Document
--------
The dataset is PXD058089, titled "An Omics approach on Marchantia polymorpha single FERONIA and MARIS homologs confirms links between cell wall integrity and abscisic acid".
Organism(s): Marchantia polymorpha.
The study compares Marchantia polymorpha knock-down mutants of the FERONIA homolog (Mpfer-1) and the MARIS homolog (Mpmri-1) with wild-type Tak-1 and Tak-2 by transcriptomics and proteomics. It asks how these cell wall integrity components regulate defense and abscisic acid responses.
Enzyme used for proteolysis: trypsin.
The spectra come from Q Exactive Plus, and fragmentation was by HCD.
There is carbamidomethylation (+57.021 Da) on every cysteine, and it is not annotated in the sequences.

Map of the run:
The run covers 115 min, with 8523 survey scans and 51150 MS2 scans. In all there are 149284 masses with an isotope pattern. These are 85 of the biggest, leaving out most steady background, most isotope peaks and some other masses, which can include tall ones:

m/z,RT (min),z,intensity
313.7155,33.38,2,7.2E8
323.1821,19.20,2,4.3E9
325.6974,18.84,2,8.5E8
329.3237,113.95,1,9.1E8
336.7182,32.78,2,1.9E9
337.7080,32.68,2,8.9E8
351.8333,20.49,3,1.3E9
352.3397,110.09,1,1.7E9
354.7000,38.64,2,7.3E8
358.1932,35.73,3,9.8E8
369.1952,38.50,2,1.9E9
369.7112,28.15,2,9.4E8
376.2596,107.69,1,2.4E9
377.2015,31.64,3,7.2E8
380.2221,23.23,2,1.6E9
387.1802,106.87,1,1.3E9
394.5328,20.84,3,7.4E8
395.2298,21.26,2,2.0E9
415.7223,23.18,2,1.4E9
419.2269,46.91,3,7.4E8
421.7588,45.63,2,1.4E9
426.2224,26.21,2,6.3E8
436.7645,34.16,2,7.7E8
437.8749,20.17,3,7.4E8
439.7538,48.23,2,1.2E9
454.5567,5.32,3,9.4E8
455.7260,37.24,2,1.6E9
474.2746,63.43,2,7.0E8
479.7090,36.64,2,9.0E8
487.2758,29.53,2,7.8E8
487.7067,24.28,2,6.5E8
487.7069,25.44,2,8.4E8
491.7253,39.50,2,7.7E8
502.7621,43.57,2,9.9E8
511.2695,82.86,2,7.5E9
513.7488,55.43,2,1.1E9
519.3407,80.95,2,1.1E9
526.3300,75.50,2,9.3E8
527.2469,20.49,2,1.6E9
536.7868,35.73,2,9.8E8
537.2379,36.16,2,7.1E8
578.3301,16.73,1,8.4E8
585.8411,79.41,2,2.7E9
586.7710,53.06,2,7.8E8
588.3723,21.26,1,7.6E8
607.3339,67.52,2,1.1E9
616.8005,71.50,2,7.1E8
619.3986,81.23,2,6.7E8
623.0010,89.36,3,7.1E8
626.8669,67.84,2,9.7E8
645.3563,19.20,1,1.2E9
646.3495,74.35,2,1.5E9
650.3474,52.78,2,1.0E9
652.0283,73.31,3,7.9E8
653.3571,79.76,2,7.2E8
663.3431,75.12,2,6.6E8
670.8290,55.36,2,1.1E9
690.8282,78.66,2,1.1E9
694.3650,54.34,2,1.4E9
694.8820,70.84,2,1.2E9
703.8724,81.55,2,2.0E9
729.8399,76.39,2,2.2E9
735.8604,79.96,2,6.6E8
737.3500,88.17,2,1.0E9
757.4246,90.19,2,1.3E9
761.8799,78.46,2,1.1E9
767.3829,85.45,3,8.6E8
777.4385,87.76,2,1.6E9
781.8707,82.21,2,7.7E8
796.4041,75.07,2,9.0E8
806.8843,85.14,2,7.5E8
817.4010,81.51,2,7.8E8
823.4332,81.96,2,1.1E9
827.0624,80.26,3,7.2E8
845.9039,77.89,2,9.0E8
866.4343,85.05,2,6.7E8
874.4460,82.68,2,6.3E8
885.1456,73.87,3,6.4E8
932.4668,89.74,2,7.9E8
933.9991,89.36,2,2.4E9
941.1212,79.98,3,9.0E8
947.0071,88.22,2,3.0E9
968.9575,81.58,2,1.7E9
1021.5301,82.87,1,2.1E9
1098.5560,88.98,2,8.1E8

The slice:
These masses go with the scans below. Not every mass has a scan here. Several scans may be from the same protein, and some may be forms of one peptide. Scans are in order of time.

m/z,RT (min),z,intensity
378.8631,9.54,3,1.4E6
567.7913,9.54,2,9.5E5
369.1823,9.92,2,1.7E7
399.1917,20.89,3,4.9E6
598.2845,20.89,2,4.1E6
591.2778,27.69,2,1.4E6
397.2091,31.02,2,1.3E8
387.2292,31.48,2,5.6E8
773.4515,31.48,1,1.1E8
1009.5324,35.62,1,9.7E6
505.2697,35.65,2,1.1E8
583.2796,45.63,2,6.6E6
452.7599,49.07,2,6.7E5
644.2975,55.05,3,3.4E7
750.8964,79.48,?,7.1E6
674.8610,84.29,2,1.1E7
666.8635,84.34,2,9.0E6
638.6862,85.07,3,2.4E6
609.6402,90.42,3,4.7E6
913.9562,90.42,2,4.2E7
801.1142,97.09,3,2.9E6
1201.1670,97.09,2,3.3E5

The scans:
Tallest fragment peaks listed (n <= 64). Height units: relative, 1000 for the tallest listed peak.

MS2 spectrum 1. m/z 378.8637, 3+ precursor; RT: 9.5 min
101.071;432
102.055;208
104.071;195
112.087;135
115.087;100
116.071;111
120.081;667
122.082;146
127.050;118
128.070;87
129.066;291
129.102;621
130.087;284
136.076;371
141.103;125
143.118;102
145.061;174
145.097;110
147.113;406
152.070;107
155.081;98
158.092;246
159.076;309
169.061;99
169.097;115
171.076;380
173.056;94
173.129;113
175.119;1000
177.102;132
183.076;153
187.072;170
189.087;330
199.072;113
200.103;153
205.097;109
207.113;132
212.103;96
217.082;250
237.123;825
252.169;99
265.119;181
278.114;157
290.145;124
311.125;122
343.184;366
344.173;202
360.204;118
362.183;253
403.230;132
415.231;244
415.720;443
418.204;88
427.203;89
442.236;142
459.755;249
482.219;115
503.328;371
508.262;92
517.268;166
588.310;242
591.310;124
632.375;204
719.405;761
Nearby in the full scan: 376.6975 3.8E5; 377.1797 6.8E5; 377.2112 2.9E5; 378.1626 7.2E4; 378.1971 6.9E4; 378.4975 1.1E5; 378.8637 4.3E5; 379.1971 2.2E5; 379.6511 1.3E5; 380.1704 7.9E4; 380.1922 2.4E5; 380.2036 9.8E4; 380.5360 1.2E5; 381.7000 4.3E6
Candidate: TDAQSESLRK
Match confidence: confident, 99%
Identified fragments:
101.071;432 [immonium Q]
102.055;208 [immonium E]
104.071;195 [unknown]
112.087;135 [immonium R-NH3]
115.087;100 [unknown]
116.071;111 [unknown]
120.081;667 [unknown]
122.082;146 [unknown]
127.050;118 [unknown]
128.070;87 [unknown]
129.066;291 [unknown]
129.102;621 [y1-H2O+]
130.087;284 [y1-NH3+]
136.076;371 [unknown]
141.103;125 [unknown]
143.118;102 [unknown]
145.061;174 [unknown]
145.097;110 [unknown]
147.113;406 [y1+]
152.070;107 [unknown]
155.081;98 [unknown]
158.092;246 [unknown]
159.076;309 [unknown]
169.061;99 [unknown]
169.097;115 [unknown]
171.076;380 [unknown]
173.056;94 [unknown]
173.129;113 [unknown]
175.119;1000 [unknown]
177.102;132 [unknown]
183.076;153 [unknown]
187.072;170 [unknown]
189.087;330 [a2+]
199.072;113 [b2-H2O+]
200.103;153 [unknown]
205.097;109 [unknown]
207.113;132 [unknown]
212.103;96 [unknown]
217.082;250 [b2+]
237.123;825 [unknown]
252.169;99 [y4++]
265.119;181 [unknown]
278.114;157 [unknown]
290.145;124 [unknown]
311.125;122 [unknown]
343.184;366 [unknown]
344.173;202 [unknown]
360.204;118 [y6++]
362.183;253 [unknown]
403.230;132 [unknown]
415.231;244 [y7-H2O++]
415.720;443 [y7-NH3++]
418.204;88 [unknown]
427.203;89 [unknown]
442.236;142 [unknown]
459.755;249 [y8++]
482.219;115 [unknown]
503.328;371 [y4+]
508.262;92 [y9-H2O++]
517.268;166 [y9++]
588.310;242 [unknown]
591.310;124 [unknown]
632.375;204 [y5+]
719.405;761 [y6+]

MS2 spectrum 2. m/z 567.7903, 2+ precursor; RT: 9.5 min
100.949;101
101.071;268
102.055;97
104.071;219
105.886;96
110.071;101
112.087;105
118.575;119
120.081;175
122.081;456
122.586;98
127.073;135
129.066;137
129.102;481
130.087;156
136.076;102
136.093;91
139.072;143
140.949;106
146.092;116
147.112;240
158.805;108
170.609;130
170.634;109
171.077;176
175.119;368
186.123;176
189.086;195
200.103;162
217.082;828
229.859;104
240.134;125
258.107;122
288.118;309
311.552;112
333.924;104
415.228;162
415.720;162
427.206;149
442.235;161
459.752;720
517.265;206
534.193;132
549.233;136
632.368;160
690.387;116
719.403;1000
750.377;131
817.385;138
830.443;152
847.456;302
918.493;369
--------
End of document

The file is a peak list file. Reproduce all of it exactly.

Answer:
The dataset is PXD058089, titled "An Omics approach on Marchantia polymorpha single FERONIA and MARIS homologs confirms links between cell wall integrity and abscisic acid".
Organism(s): Marchantia polymorpha.
The study compares Marchantia polymorpha knock-down mutants of the FERONIA homolog (Mpfer-1) and the MARIS homolog (Mpmri-1) with wild-type Tak-1 and Tak-2 by transcriptomics and proteomics. It asks how these cell wall integrity components regulate defense and abscisic acid responses.
Enzyme used for proteolysis: trypsin.
The spectra come from Q Exactive Plus, and fragmentation was by HCD.
There is carbamidomethylation (+57.021 Da) on every cysteine, and it is not annotated in the sequences.

Map of the run:
The run covers 115 min, with 8523 survey scans and 51150 MS2 scans. In all there are 149284 masses with an isotope pattern. These are 85 of the biggest, leaving out most steady background, most isotope peaks and some other masses, which can include tall ones:

m/z,RT (min),z,intensity
313.7155,33.38,2,7.2E8
323.1821,19.20,2,4.3E9
325.6974,18.84,2,8.5E8
329.3237,113.95,1,9.1E8
336.7182,32.78,2,1.9E9
337.7080,32.68,2,8.9E8
351.8333,20.49,3,1.3E9
352.3397,110.09,1,1.7E9
354.7000,38.64,2,7.3E8
358.1932,35.73,3,9.8E8
369.1952,38.50,2,1.9E9
369.7112,28.15,2,9.4E8
376.2596,107.69,1,2.4E9
377.2015,31.64,3,7.2E8
380.2221,23.23,2,1.6E9
387.1802,106.87,1,1.3E9
394.5328,20.84,3,7.4E8
395.2298,21.26,2,2.0E9
415.7223,23.18,2,1.4E9
419.2269,46.91,3,7.4E8
421.7588,45.63,2,1.4E9
426.2224,26.21,2,6.3E8
436.7645,34.16,2,7.7E8
437.8749,20.17,3,7.4E8
439.7538,48.23,2,1.2E9
454.5567,5.32,3,9.4E8
455.7260,37.24,2,1.6E9
474.2746,63.43,2,7.0E8
479.7090,36.64,2,9.0E8
487.2758,29.53,2,7.8E8
487.7067,24.28,2,6.5E8
487.7069,25.44,2,8.4E8
491.7253,39.50,2,7.7E8
502.7621,43.57,2,9.9E8
511.2695,82.86,2,7.5E9
513.7488,55.43,2,1.1E9
519.3407,80.95,2,1.1E9
526.3300,75.50,2,9.3E8
527.2469,20.49,2,1.6E9
536.7868,35.73,2,9.8E8
537.2379,36.16,2,7.1E8
578.3301,16.73,1,8.4E8
585.8411,79.41,2,2.7E9
586.7710,53.06,2,7.8E8
588.3723,21.26,1,7.6E8
607.3339,67.52,2,1.1E9
616.8005,71.50,2,7.1E8
619.3986,81.23,2,6.7E8
623.0010,89.36,3,7.1E8
626.8669,67.84,2,9.7E8
645.3563,19.20,1,1.2E9
646.3495,74.35,2,1.5E9
650.3474,52.78,2,1.0E9
652.0283,73.31,3,7.9E8
653.3571,79.76,2,7.2E8
663.3431,75.12,2,6.6E8
670.8290,55.36,2,1.1E9
690.8282,78.66,2,1.1E9
694.3650,54.34,2,1.4E9
694.8820,70.84,2,1.2E9
703.8724,81.55,2,2.0E9
729.8399,76.39,2,2.2E9
735.8604,79.96,2,6.6E8
737.3500,88.17,2,1.0E9
757.4246,90.19,2,1.3E9
761.8799,78.46,2,1.1E9
767.3829,85.45,3,8.6E8
777.4385,87.76,2,1.6E9
781.8707,82.21,2,7.7E8
796.4041,75.07,2,9.0E8
806.8843,85.14,2,7.5E8
817.4010,81.51,2,7.8E8
823.4332,81.96,2,1.1E9
827.0624,80.26,3,7.2E8
845.9039,77.89,2,9.0E8
866.4343,85.05,2,6.7E8
874.4460,82.68,2,6.3E8
885.1456,73.87,3,6.4E8
932.4668,89.74,2,7.9E8
933.9991,89.36,2,2.4E9
941.1212,79.98,3,9.0E8
947.0071,88.22,2,3.0E9
968.9575,81.58,2,1.7E9
1021.5301,82.87,1,2.1E9
1098.5560,88.98,2,8.1E8

The slice:
These masses go with the scans below. Not every mass has a scan here. Several scans may be from the same protein, and some may be forms of one peptide. Scans are in order of time.

m/z,RT (min),z,intensity
378.8631,9.54,3,1.4E6
567.7913,9.54,2,9.5E5
369.1823,9.92,2,1.7E7
399.1917,20.89,3,4.9E6
598.2845,20.89,2,4.1E6
591.2778,27.69,2,1.4E6
397.2091,31.02,2,1.3E8
387.2292,31.48,2,5.6E8
773.4515,31.48,1,1.1E8
1009.5324,35.62,1,9.7E6
505.2697,35.65,2,1.1E8
583.2796,45.63,2,6.6E6
452.7599,49.07,2,6.7E5
644.2975,55.05,3,3.4E7
750.8964,79.48,?,7.1E6
674.8610,84.29,2,1.1E7
666.8635,84.34,2,9.0E6
638.6862,85.07,3,2.4E6
609.6402,90.42,3,4.7E6
913.9562,90.42,2,4.2E7
801.1142,97.09,3,2.9E6
1201.1670,97.09,2,3.3E5

The scans:
Tallest fragment peaks listed (n <= 64). Height units: relative, 1000 for the tallest listed peak.

MS2 spectrum 1. m/z 378.8637, 3+ precursor; RT: 9.5 min
101.071;432
102.055;208
104.071;195
112.087;135
115.087;100
116.071;111
120.081;667
122.082;146
127.050;118
128.070;87
129.066;291
129.102;621
130.087;284
136.076;371
141.103;125
143.118;102
145.061;174
145.097;110
147.113;406
152.070;107
155.081;98
158.092;246
159.076;309
169.061;99
169.097;115
171.076;380
173.056;94
173.129;113
175.119;1000
177.102;132
183.076;153
187.072;170
189.087;330
199.072;113
200.103;153
205.097;109
207.113;132
212.103;96
217.082;250
237.123;825
252.169;99
265.119;181
278.114;157
290.145;124
311.125;122
343.184;366
344.173;202
360.204;118
362.183;253
403.230;132
415.231;244
415.720;443
418.204;88
427.203;89
442.236;142
459.755;249
482.219;115
503.328;371
508.262;92
517.268;166
588.310;242
591.310;124
632.375;204
719.405;761
Nearby in the full scan: 376.6975 3.8E5; 377.1797 6.8E5; 377.2112 2.9E5; 378.1626 7.2E4; 378.1971 6.9E4; 378.4975 1.1E5; 378.8637 4.3E5; 379.1971 2.2E5; 379.6511 1.3E5; 380.1704 7.9E4; 380.1922 2.4E5; 380.2036 9.8E4; 380.5360 1.2E5; 381.7000 4.3E6
Candidate: TDAQSESLRK
Match confidence: confident, 99%
Identified fragments:
101.071;432 [immonium Q]
102.055;208 [immonium E]
104.071;195 [unknown]
112.087;135 [immonium R-NH3]
115.087;100 [unknown]
116.071;111 [unknown]
120.081;667 [unknown]
122.082;146 [unknown]
127.050;118 [unknown]
128.070;87 [unknown]
129.066;291 [unknown]
129.102;621 [y1-H2O+]
130.087;284 [y1-NH3+]
136.076;371 [unknown]
141.103;125 [unknown]
143.118;102 [unknown]
145.061;174 [unknown]
145.097;110 [unknown]
147.113;406 [y1+]
152.070;107 [unknown]
155.081;98 [unknown]
158.092;246 [unknown]
159.076;309 [unknown]
169.061;99 [unknown]
169.097;115 [unknown]
171.076;380 [unknown]
173.056;94 [unknown]
173.129;113 [unknown]
175.119;1000 [unknown]
177.102;132 [unknown]
183.076;153 [unknown]
187.072;170 [unknown]
189.087;330 [a2+]
199.072;113 [b2-H2O+]
200.103;153 [unknown]
205.097;109 [unknown]
207.113;132 [unknown]
212.103;96 [unknown]
217.082;250 [b2+]
237.123;825 [unknown]
252.169;99 [y4++]
265.119;181 [unknown]
278.114;157 [unknown]
290.145;124 [unknown]
311.125;122 [unknown]
343.184;366 [unknown]
344.173;202 [unknown]
360.204;118 [y6++]
362.183;253 [unknown]
403.230;132 [unknown]
415.231;244 [y7-H2O++]
415.720;443 [y7-NH3++]
418.204;88 [unknown]
427.203;89 [unknown]
442.236;142 [unknown]
459.755;249 [y8++]
482.219;115 [unknown]
503.328;371 [y4+]
508.262;92 [y9-H2O++]
517.268;166 [y9++]
588.310;242 [unknown]
591.310;124 [unknown]
632.375;204 [y5+]
719.405;761 [y6+]

MS2 spectrum 2. m/z 567.7903, 2+ precursor; RT: 9.5 min
100.949;101
101.071;268
102.055;97
104.071;219
105.886;96
110.071;101
112.087;105
118.575;119
120.081;175
122.081;456
122.586;98
127.073;135
129.066;137
129.102;481
130.087;156
136.076;102
136.093;91
139.072;143
140.949;106
146.092;116
147.112;240
158.805;108
170.609;130
170.634;109
171.077;176
175.119;368
186.123;176
189.086;195
200.103;162
217.082;828
229.859;104
240.134;125
258.107;122
288.118;309
311.552;112
333.924;104
415.228;162
415.720;162
427.206;149
442.235;161
459.752;720
517.265;206
534.193;132
549.233;136
632.368;160
690.387;116
719.403;1000
750.377;131
817.385;138
830.443;152
847.456;302
918.493;369